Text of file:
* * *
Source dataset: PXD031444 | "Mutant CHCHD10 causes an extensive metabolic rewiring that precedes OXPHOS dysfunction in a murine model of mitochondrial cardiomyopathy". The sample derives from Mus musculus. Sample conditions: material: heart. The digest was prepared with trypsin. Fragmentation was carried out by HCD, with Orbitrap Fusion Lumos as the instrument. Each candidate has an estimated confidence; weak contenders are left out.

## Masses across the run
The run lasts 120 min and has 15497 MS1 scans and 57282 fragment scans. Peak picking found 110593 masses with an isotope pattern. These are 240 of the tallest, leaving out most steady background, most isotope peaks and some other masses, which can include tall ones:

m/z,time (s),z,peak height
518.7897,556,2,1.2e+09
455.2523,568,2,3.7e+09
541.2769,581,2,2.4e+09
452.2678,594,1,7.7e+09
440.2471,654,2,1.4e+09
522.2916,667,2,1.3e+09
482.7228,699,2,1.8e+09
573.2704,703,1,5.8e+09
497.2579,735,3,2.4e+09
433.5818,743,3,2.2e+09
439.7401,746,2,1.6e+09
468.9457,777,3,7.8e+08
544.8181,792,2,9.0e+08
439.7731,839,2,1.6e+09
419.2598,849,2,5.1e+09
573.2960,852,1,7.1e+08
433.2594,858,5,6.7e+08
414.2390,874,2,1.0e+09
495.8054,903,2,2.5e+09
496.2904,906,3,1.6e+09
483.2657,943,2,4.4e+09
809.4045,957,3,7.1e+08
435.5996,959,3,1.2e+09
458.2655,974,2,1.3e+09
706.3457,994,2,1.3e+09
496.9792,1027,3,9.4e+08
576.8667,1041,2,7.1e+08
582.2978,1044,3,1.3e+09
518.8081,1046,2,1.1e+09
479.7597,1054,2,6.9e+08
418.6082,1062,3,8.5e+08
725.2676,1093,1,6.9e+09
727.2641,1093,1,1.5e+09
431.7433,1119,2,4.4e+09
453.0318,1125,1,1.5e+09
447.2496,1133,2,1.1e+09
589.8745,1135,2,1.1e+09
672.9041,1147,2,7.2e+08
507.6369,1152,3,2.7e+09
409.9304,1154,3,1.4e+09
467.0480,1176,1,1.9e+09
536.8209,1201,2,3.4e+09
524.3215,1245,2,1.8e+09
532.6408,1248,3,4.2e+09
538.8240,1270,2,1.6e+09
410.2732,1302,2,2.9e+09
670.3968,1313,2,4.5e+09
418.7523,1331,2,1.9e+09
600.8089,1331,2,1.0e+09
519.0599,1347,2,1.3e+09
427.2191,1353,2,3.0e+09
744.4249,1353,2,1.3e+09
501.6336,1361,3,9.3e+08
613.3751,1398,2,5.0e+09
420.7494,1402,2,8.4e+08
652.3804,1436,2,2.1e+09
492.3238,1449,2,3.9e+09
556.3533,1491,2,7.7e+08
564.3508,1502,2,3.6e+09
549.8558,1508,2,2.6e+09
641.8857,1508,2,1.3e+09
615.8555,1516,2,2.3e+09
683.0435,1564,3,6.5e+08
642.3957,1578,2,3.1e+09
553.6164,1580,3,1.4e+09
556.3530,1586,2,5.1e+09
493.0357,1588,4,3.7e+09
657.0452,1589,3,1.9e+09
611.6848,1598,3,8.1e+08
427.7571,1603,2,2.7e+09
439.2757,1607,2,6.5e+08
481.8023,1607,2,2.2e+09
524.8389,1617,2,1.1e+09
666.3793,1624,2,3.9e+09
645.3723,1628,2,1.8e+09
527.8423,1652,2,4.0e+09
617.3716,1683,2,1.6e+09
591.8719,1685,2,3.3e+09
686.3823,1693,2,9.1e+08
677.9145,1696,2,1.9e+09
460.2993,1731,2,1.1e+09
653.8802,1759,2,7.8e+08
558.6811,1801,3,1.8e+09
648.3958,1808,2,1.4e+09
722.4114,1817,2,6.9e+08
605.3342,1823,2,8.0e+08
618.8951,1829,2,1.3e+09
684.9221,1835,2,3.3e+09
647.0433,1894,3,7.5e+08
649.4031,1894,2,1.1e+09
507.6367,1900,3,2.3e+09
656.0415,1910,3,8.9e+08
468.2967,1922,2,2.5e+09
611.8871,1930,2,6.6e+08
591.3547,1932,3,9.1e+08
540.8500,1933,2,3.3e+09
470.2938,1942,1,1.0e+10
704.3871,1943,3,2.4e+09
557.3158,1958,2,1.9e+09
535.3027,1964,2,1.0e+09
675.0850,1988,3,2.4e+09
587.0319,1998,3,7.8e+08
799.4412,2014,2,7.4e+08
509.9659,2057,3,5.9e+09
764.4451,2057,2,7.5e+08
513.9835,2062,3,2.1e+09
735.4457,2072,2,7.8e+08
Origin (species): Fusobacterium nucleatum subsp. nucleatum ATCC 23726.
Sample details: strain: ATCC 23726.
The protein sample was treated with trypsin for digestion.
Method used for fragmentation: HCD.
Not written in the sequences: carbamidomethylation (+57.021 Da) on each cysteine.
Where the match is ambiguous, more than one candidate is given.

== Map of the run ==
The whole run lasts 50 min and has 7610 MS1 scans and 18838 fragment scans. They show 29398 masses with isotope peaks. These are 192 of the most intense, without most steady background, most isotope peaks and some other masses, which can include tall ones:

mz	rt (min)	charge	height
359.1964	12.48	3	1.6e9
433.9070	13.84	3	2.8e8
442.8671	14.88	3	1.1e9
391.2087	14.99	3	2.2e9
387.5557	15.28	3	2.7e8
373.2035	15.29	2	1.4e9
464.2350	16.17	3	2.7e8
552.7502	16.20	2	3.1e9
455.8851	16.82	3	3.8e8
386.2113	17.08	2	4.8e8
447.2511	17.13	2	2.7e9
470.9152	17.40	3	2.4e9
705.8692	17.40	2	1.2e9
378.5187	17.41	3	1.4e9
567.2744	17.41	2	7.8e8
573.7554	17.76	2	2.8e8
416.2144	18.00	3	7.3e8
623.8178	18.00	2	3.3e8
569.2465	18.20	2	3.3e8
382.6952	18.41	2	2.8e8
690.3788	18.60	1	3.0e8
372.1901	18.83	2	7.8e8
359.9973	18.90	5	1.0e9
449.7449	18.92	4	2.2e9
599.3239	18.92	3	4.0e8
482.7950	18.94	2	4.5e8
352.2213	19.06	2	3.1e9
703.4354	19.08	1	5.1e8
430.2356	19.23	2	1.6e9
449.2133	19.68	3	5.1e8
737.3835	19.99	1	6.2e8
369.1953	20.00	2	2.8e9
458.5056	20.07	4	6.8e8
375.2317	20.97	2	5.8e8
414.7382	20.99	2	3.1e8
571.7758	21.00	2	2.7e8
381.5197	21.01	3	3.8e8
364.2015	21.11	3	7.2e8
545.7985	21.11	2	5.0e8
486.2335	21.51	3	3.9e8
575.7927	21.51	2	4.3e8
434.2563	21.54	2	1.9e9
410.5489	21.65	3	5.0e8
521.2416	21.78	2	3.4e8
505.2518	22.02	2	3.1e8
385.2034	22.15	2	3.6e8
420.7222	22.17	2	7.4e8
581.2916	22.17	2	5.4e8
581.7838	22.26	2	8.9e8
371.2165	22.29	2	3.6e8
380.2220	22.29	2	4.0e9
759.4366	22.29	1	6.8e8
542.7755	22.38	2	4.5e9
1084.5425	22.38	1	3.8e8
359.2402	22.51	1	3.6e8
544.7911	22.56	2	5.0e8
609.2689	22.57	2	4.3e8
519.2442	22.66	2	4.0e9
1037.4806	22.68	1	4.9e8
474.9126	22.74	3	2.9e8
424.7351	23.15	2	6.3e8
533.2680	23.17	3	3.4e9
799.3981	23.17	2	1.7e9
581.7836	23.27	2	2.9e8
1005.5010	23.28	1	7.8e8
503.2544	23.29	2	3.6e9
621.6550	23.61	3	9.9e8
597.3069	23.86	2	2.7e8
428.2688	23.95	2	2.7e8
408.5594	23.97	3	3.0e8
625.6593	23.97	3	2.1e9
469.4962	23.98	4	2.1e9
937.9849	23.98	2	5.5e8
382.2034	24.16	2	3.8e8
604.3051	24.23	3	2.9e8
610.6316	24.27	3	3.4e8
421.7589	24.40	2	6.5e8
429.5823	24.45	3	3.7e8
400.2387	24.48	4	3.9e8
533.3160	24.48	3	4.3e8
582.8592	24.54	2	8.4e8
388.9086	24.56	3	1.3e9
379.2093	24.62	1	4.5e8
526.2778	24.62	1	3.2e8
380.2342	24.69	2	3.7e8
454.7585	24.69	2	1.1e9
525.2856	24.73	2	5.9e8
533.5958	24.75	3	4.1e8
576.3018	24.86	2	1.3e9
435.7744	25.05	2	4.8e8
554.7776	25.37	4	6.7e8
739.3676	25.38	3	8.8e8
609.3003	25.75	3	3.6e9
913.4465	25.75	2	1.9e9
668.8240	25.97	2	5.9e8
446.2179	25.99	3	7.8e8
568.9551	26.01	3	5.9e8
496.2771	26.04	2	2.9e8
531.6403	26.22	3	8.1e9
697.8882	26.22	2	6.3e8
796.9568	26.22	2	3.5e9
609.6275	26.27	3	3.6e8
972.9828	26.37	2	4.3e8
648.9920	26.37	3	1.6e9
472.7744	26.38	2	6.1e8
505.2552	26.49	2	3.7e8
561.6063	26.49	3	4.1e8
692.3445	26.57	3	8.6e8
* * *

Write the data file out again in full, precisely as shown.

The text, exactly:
Source dataset: PXD031444 | "Mutant CHCHD10 causes an extensive metabolic rewiring that precedes OXPHOS dysfunction in a murine model of mitochondrial cardiomyopathy". The sample derives from Mus musculus. Sample conditions: material: heart. The digest was prepared with trypsin. Fragmentation was carried out by HCD, with Orbitrap Fusion Lumos as the instrument. Each candidate has an estimated confidence; weak contenders are left out.

## Masses across the run
The run lasts 120 min and has 15497 MS1 scans and 57282 fragment scans. Peak picking found 110593 masses with an isotope pattern. These are 240 of the tallest, leaving out most steady background, most isotope peaks and some other masses, which can include tall ones:

m/z,time (s),z,peak height
518.7897,556,2,1.2e+09
455.2523,568,2,3.7e+09
541.2769,581,2,2.4e+09
452.2678,594,1,7.7e+09
440.2471,654,2,1.4e+09
522.2916,667,2,1.3e+09
482.7228,699,2,1.8e+09
573.2704,703,1,5.8e+09
497.2579,735,3,2.4e+09
433.5818,743,3,2.2e+09
439.7401,746,2,1.6e+09
468.9457,777,3,7.8e+08
544.8181,792,2,9.0e+08
439.7731,839,2,1.6e+09
419.2598,849,2,5.1e+09
573.2960,852,1,7.1e+08
433.2594,858,5,6.7e+08
414.2390,874,2,1.0e+09
495.8054,903,2,2.5e+09
496.2904,906,3,1.6e+09
483.2657,943,2,4.4e+09
809.4045,957,3,7.1e+08
435.5996,959,3,1.2e+09
458.2655,974,2,1.3e+09
706.3457,994,2,1.3e+09
496.9792,1027,3,9.4e+08
576.8667,1041,2,7.1e+08
582.2978,1044,3,1.3e+09
518.8081,1046,2,1.1e+09
479.7597,1054,2,6.9e+08
418.6082,1062,3,8.5e+08
725.2676,1093,1,6.9e+09
727.2641,1093,1,1.5e+09
431.7433,1119,2,4.4e+09
453.0318,1125,1,1.5e+09
447.2496,1133,2,1.1e+09
589.8745,1135,2,1.1e+09
672.9041,1147,2,7.2e+08
507.6369,1152,3,2.7e+09
409.9304,1154,3,1.4e+09
467.0480,1176,1,1.9e+09
536.8209,1201,2,3.4e+09
524.3215,1245,2,1.8e+09
532.6408,1248,3,4.2e+09
538.8240,1270,2,1.6e+09
410.2732,1302,2,2.9e+09
670.3968,1313,2,4.5e+09
418.7523,1331,2,1.9e+09
600.8089,1331,2,1.0e+09
519.0599,1347,2,1.3e+09
427.2191,1353,2,3.0e+09
744.4249,1353,2,1.3e+09
501.6336,1361,3,9.3e+08
613.3751,1398,2,5.0e+09
420.7494,1402,2,8.4e+08
652.3804,1436,2,2.1e+09
492.3238,1449,2,3.9e+09
556.3533,1491,2,7.7e+08
564.3508,1502,2,3.6e+09
549.8558,1508,2,2.6e+09
641.8857,1508,2,1.3e+09
615.8555,1516,2,2.3e+09
683.0435,1564,3,6.5e+08
642.3957,1578,2,3.1e+09
553.6164,1580,3,1.4e+09
556.3530,1586,2,5.1e+09
493.0357,1588,4,3.7e+09
657.0452,1589,3,1.9e+09
611.6848,1598,3,8.1e+08
427.7571,1603,2,2.7e+09
439.2757,1607,2,6.5e+08
481.8023,1607,2,2.2e+09
524.8389,1617,2,1.1e+09
666.3793,1624,2,3.9e+09
645.3723,1628,2,1.8e+09
527.8423,1652,2,4.0e+09
617.3716,1683,2,1.6e+09
591.8719,1685,2,3.3e+09
686.3823,1693,2,9.1e+08
677.9145,1696,2,1.9e+09
460.2993,1731,2,1.1e+09
653.8802,1759,2,7.8e+08
558.6811,1801,3,1.8e+09
648.3958,1808,2,1.4e+09
722.4114,1817,2,6.9e+08
605.3342,1823,2,8.0e+08
618.8951,1829,2,1.3e+09
684.9221,1835,2,3.3e+09
647.0433,1894,3,7.5e+08
649.4031,1894,2,1.1e+09
507.6367,1900,3,2.3e+09
656.0415,1910,3,8.9e+08
468.2967,1922,2,2.5e+09
611.8871,1930,2,6.6e+08
591.3547,1932,3,9.1e+08
540.8500,1933,2,3.3e+09
470.2938,1942,1,1.0e+10
704.3871,1943,3,2.4e+09
557.3158,1958,2,1.9e+09
535.3027,1964,2,1.0e+09
675.0850,1988,3,2.4e+09
587.0319,1998,3,7.8e+08
799.4412,2014,2,7.4e+08
509.9659,2057,3,5.9e+09
764.4451,2057,2,7.5e+08
513.9835,2062,3,2.1e+09
735.4457,2072,2,7.8e+08
Origin (species): Fusobacterium nucleatum subsp. nucleatum ATCC 23726.
Sample details: strain: ATCC 23726.
The protein sample was treated with trypsin for digestion.
Method used for fragmentation: HCD.
Not written in the sequences: carbamidomethylation (+57.021 Da) on each cysteine.
Where the match is ambiguous, more than one candidate is given.

== Map of the run ==
The whole run lasts 50 min and has 7610 MS1 scans and 18838 fragment scans. They show 29398 masses with isotope peaks. These are 192 of the most intense, without most steady background, most isotope peaks and some other masses, which can include tall ones:

mz	rt (min)	charge	height
359.1964	12.48	3	1.6e9
433.9070	13.84	3	2.8e8
442.8671	14.88	3	1.1e9
391.2087	14.99	3	2.2e9
387.5557	15.28	3	2.7e8
373.2035	15.29	2	1.4e9
464.2350	16.17	3	2.7e8
552.7502	16.20	2	3.1e9
455.8851	16.82	3	3.8e8
386.2113	17.08	2	4.8e8
447.2511	17.13	2	2.7e9
470.9152	17.40	3	2.4e9
705.8692	17.40	2	1.2e9
378.5187	17.41	3	1.4e9
567.2744	17.41	2	7.8e8
573.7554	17.76	2	2.8e8
416.2144	18.00	3	7.3e8
623.8178	18.00	2	3.3e8
569.2465	18.20	2	3.3e8
382.6952	18.41	2	2.8e8
690.3788	18.60	1	3.0e8
372.1901	18.83	2	7.8e8
359.9973	18.90	5	1.0e9
449.7449	18.92	4	2.2e9
599.3239	18.92	3	4.0e8
482.7950	18.94	2	4.5e8
352.2213	19.06	2	3.1e9
703.4354	19.08	1	5.1e8
430.2356	19.23	2	1.6e9
449.2133	19.68	3	5.1e8
737.3835	19.99	1	6.2e8
369.1953	20.00	2	2.8e9
458.5056	20.07	4	6.8e8
375.2317	20.97	2	5.8e8
414.7382	20.99	2	3.1e8
571.7758	21.00	2	2.7e8
381.5197	21.01	3	3.8e8
364.2015	21.11	3	7.2e8
545.7985	21.11	2	5.0e8
486.2335	21.51	3	3.9e8
575.7927	21.51	2	4.3e8
434.2563	21.54	2	1.9e9
410.5489	21.65	3	5.0e8
521.2416	21.78	2	3.4e8
505.2518	22.02	2	3.1e8
385.2034	22.15	2	3.6e8
420.7222	22.17	2	7.4e8
581.2916	22.17	2	5.4e8
581.7838	22.26	2	8.9e8
371.2165	22.29	2	3.6e8
380.2220	22.29	2	4.0e9
759.4366	22.29	1	6.8e8
542.7755	22.38	2	4.5e9
1084.5425	22.38	1	3.8e8
359.2402	22.51	1	3.6e8
544.7911	22.56	2	5.0e8
609.2689	22.57	2	4.3e8
519.2442	22.66	2	4.0e9
1037.4806	22.68	1	4.9e8
474.9126	22.74	3	2.9e8
424.7351	23.15	2	6.3e8
533.2680	23.17	3	3.4e9
799.3981	23.17	2	1.7e9
581.7836	23.27	2	2.9e8
1005.5010	23.28	1	7.8e8
503.2544	23.29	2	3.6e9
621.6550	23.61	3	9.9e8
597.3069	23.86	2	2.7e8
428.2688	23.95	2	2.7e8
408.5594	23.97	3	3.0e8
625.6593	23.97	3	2.1e9
469.4962	23.98	4	2.1e9
937.9849	23.98	2	5.5e8
382.2034	24.16	2	3.8e8
604.3051	24.23	3	2.9e8
610.6316	24.27	3	3.4e8
421.7589	24.40	2	6.5e8
429.5823	24.45	3	3.7e8
400.2387	24.48	4	3.9e8
533.3160	24.48	3	4.3e8
582.8592	24.54	2	8.4e8
388.9086	24.56	3	1.3e9
379.2093	24.62	1	4.5e8
526.2778	24.62	1	3.2e8
380.2342	24.69	2	3.7e8
454.7585	24.69	2	1.1e9
525.2856	24.73	2	5.9e8
533.5958	24.75	3	4.1e8
576.3018	24.86	2	1.3e9
435.7744	25.05	2	4.8e8
554.7776	25.37	4	6.7e8
739.3676	25.38	3	8.8e8
609.3003	25.75	3	3.6e9
913.4465	25.75	2	1.9e9
668.8240	25.97	2	5.9e8
446.2179	25.99	3	7.8e8
568.9551	26.01	3	5.9e8
496.2771	26.04	2	2.9e8
531.6403	26.22	3	8.1e9
697.8882	26.22	2	6.3e8
796.9568	26.22	2	3.5e9
609.6275	26.27	3	3.6e8
972.9828	26.37	2	4.3e8
648.9920	26.37	3	1.6e9
472.7744	26.38	2	6.1e8
505.2552	26.49	2	3.7e8
561.6063	26.49	3	4.1e8
692.3445	26.57	3	8.6e8